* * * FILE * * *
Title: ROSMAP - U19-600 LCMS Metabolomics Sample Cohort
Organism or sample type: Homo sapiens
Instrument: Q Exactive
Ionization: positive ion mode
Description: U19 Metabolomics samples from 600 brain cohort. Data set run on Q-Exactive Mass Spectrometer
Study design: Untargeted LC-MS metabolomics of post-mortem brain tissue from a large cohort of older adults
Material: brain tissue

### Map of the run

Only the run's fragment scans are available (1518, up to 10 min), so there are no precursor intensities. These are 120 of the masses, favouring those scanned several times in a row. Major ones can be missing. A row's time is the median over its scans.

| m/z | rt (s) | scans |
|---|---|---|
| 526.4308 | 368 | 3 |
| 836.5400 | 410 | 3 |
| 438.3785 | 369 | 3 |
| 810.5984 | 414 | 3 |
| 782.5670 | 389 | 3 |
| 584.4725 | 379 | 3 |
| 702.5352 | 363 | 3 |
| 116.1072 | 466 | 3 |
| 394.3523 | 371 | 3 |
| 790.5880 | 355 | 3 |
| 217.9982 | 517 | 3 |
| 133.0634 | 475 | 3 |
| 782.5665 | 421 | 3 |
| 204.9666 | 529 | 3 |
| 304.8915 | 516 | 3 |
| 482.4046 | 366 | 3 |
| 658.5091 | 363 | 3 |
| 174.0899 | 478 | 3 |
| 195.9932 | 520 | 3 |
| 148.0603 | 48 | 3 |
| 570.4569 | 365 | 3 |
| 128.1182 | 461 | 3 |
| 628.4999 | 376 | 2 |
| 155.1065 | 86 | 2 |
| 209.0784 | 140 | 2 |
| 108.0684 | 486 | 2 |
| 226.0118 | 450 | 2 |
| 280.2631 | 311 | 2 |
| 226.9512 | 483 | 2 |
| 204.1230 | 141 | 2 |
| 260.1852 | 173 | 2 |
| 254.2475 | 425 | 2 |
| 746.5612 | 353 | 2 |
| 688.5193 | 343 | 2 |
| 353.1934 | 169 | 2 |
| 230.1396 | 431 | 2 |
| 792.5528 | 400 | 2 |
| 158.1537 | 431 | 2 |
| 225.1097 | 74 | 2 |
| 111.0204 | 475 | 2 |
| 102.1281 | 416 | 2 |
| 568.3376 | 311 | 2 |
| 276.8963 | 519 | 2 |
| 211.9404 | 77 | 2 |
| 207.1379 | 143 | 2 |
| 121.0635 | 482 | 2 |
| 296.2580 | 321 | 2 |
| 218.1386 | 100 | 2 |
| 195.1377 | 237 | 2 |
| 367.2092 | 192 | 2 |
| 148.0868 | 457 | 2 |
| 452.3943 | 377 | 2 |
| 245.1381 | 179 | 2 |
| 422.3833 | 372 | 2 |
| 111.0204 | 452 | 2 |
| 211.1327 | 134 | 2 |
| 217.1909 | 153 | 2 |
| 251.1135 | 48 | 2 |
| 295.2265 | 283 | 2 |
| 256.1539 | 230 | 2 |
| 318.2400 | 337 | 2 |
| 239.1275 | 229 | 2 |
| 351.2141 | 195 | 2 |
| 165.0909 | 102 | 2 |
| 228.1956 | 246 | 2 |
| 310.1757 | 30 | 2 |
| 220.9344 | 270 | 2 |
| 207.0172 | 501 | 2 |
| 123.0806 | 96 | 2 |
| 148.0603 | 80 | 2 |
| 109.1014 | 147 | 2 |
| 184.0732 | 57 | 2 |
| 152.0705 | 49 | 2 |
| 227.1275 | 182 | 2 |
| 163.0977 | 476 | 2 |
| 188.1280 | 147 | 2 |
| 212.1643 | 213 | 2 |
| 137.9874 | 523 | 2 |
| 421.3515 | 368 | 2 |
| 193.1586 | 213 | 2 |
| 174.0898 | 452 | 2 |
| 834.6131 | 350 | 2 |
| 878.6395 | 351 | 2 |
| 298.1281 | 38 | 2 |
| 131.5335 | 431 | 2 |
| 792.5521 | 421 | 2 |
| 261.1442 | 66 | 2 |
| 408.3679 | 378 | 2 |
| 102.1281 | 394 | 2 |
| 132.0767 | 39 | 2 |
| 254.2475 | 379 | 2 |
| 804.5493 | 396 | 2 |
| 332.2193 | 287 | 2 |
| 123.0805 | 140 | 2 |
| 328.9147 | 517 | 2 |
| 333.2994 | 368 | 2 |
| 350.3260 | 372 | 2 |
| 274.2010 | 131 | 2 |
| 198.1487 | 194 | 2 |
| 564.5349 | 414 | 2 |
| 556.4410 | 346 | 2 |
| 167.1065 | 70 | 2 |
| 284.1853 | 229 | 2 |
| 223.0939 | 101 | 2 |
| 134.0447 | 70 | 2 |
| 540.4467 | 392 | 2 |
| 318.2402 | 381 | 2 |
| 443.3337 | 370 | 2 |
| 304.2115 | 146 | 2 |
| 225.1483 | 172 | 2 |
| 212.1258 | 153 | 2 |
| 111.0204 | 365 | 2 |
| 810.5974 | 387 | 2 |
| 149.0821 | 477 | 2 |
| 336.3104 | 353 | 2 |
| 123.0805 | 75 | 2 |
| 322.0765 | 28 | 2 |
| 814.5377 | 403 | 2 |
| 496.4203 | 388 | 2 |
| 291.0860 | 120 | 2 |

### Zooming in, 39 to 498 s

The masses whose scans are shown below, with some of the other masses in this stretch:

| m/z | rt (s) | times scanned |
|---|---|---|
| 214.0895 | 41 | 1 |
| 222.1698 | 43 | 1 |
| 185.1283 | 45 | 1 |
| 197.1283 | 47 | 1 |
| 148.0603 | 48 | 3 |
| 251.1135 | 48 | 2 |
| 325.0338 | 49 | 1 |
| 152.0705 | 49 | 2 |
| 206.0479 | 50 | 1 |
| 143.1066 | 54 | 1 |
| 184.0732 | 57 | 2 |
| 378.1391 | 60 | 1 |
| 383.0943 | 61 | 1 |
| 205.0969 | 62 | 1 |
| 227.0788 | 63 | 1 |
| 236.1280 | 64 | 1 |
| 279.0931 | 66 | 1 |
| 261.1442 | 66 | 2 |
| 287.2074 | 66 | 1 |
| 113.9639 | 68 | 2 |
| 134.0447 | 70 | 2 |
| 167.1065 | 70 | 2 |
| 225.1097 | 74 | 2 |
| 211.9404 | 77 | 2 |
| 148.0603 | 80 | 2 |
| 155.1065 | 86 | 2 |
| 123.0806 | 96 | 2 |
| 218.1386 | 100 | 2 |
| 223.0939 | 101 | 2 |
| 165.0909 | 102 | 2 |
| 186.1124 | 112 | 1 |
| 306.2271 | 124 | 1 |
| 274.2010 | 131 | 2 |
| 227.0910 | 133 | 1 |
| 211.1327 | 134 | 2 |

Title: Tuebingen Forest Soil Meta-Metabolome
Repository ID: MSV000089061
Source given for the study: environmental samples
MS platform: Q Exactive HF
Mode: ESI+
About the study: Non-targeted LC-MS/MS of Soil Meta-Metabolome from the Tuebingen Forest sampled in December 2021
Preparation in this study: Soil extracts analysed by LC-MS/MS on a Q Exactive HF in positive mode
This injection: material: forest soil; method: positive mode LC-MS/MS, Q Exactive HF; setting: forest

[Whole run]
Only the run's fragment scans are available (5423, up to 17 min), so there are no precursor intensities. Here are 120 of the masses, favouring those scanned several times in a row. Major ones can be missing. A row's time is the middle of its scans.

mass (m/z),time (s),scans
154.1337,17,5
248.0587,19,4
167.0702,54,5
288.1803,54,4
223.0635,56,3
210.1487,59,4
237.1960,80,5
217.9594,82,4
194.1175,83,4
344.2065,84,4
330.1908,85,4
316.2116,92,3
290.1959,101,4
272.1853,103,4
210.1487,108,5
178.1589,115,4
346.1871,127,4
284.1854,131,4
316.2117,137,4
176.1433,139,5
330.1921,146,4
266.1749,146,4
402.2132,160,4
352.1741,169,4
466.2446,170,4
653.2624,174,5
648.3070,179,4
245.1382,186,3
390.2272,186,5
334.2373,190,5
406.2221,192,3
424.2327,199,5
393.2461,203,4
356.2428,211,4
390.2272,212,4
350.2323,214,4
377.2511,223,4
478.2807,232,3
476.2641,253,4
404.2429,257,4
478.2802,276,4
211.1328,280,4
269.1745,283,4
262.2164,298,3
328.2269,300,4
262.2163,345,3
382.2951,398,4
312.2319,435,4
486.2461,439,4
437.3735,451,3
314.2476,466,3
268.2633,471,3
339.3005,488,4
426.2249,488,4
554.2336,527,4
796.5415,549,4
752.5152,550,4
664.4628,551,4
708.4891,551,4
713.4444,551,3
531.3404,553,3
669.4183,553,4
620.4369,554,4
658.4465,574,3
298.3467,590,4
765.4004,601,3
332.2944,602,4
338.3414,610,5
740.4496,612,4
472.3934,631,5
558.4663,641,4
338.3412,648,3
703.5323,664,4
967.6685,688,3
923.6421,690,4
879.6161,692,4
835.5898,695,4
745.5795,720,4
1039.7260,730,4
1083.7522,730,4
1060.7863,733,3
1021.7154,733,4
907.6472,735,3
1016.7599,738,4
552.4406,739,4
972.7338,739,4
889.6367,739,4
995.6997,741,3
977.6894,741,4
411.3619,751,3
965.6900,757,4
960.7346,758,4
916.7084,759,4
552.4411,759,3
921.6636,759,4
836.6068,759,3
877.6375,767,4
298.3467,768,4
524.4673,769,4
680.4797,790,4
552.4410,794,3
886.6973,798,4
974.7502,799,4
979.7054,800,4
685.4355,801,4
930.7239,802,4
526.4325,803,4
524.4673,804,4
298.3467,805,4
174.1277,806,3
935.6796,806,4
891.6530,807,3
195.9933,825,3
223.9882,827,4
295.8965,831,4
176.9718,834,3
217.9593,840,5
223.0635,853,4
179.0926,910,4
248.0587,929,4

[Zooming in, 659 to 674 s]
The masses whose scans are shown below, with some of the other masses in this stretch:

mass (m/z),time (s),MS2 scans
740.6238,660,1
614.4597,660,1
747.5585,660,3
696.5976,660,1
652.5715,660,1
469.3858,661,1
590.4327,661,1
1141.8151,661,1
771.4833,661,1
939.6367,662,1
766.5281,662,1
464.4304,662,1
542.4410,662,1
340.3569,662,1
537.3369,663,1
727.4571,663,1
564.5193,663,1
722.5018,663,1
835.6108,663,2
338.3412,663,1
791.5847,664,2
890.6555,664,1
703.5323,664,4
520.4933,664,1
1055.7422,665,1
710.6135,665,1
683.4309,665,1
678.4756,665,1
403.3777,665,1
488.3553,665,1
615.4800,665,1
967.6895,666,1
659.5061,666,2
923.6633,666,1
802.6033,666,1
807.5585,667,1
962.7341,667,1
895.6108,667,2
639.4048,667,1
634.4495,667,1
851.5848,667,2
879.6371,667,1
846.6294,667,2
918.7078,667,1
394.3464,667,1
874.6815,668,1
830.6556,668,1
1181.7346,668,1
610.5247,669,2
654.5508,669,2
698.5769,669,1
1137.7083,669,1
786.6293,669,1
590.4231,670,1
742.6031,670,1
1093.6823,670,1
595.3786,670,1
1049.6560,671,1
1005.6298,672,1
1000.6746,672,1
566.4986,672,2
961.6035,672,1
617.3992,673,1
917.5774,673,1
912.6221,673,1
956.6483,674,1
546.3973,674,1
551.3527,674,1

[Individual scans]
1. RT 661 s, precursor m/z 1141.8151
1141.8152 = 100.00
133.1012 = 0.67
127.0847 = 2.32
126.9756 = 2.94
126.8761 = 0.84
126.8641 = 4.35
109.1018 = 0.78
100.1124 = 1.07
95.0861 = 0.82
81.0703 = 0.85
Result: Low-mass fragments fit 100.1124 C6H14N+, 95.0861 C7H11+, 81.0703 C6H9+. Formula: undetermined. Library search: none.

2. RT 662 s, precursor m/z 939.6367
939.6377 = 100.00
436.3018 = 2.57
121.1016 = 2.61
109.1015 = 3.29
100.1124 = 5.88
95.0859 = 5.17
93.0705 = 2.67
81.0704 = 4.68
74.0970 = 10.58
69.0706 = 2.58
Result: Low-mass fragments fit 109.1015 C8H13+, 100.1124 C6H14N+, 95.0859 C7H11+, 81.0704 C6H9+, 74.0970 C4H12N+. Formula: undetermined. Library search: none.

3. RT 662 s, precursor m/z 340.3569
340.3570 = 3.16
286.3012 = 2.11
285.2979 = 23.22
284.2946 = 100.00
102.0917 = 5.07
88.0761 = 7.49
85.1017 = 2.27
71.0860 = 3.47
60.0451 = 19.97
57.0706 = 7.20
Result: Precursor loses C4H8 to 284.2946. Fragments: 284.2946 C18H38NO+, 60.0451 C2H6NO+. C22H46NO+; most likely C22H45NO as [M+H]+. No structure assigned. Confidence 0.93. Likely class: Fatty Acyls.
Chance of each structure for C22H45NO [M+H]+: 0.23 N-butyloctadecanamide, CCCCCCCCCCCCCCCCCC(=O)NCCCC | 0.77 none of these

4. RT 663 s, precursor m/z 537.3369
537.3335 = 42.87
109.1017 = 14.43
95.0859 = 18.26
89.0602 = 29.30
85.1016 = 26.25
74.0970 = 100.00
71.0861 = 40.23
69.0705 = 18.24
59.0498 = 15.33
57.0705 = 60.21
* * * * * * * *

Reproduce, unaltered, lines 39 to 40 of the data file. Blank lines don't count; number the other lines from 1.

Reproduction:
| 280.2631 | 311 | 2 |
| 226.9512 | 483 | 2 |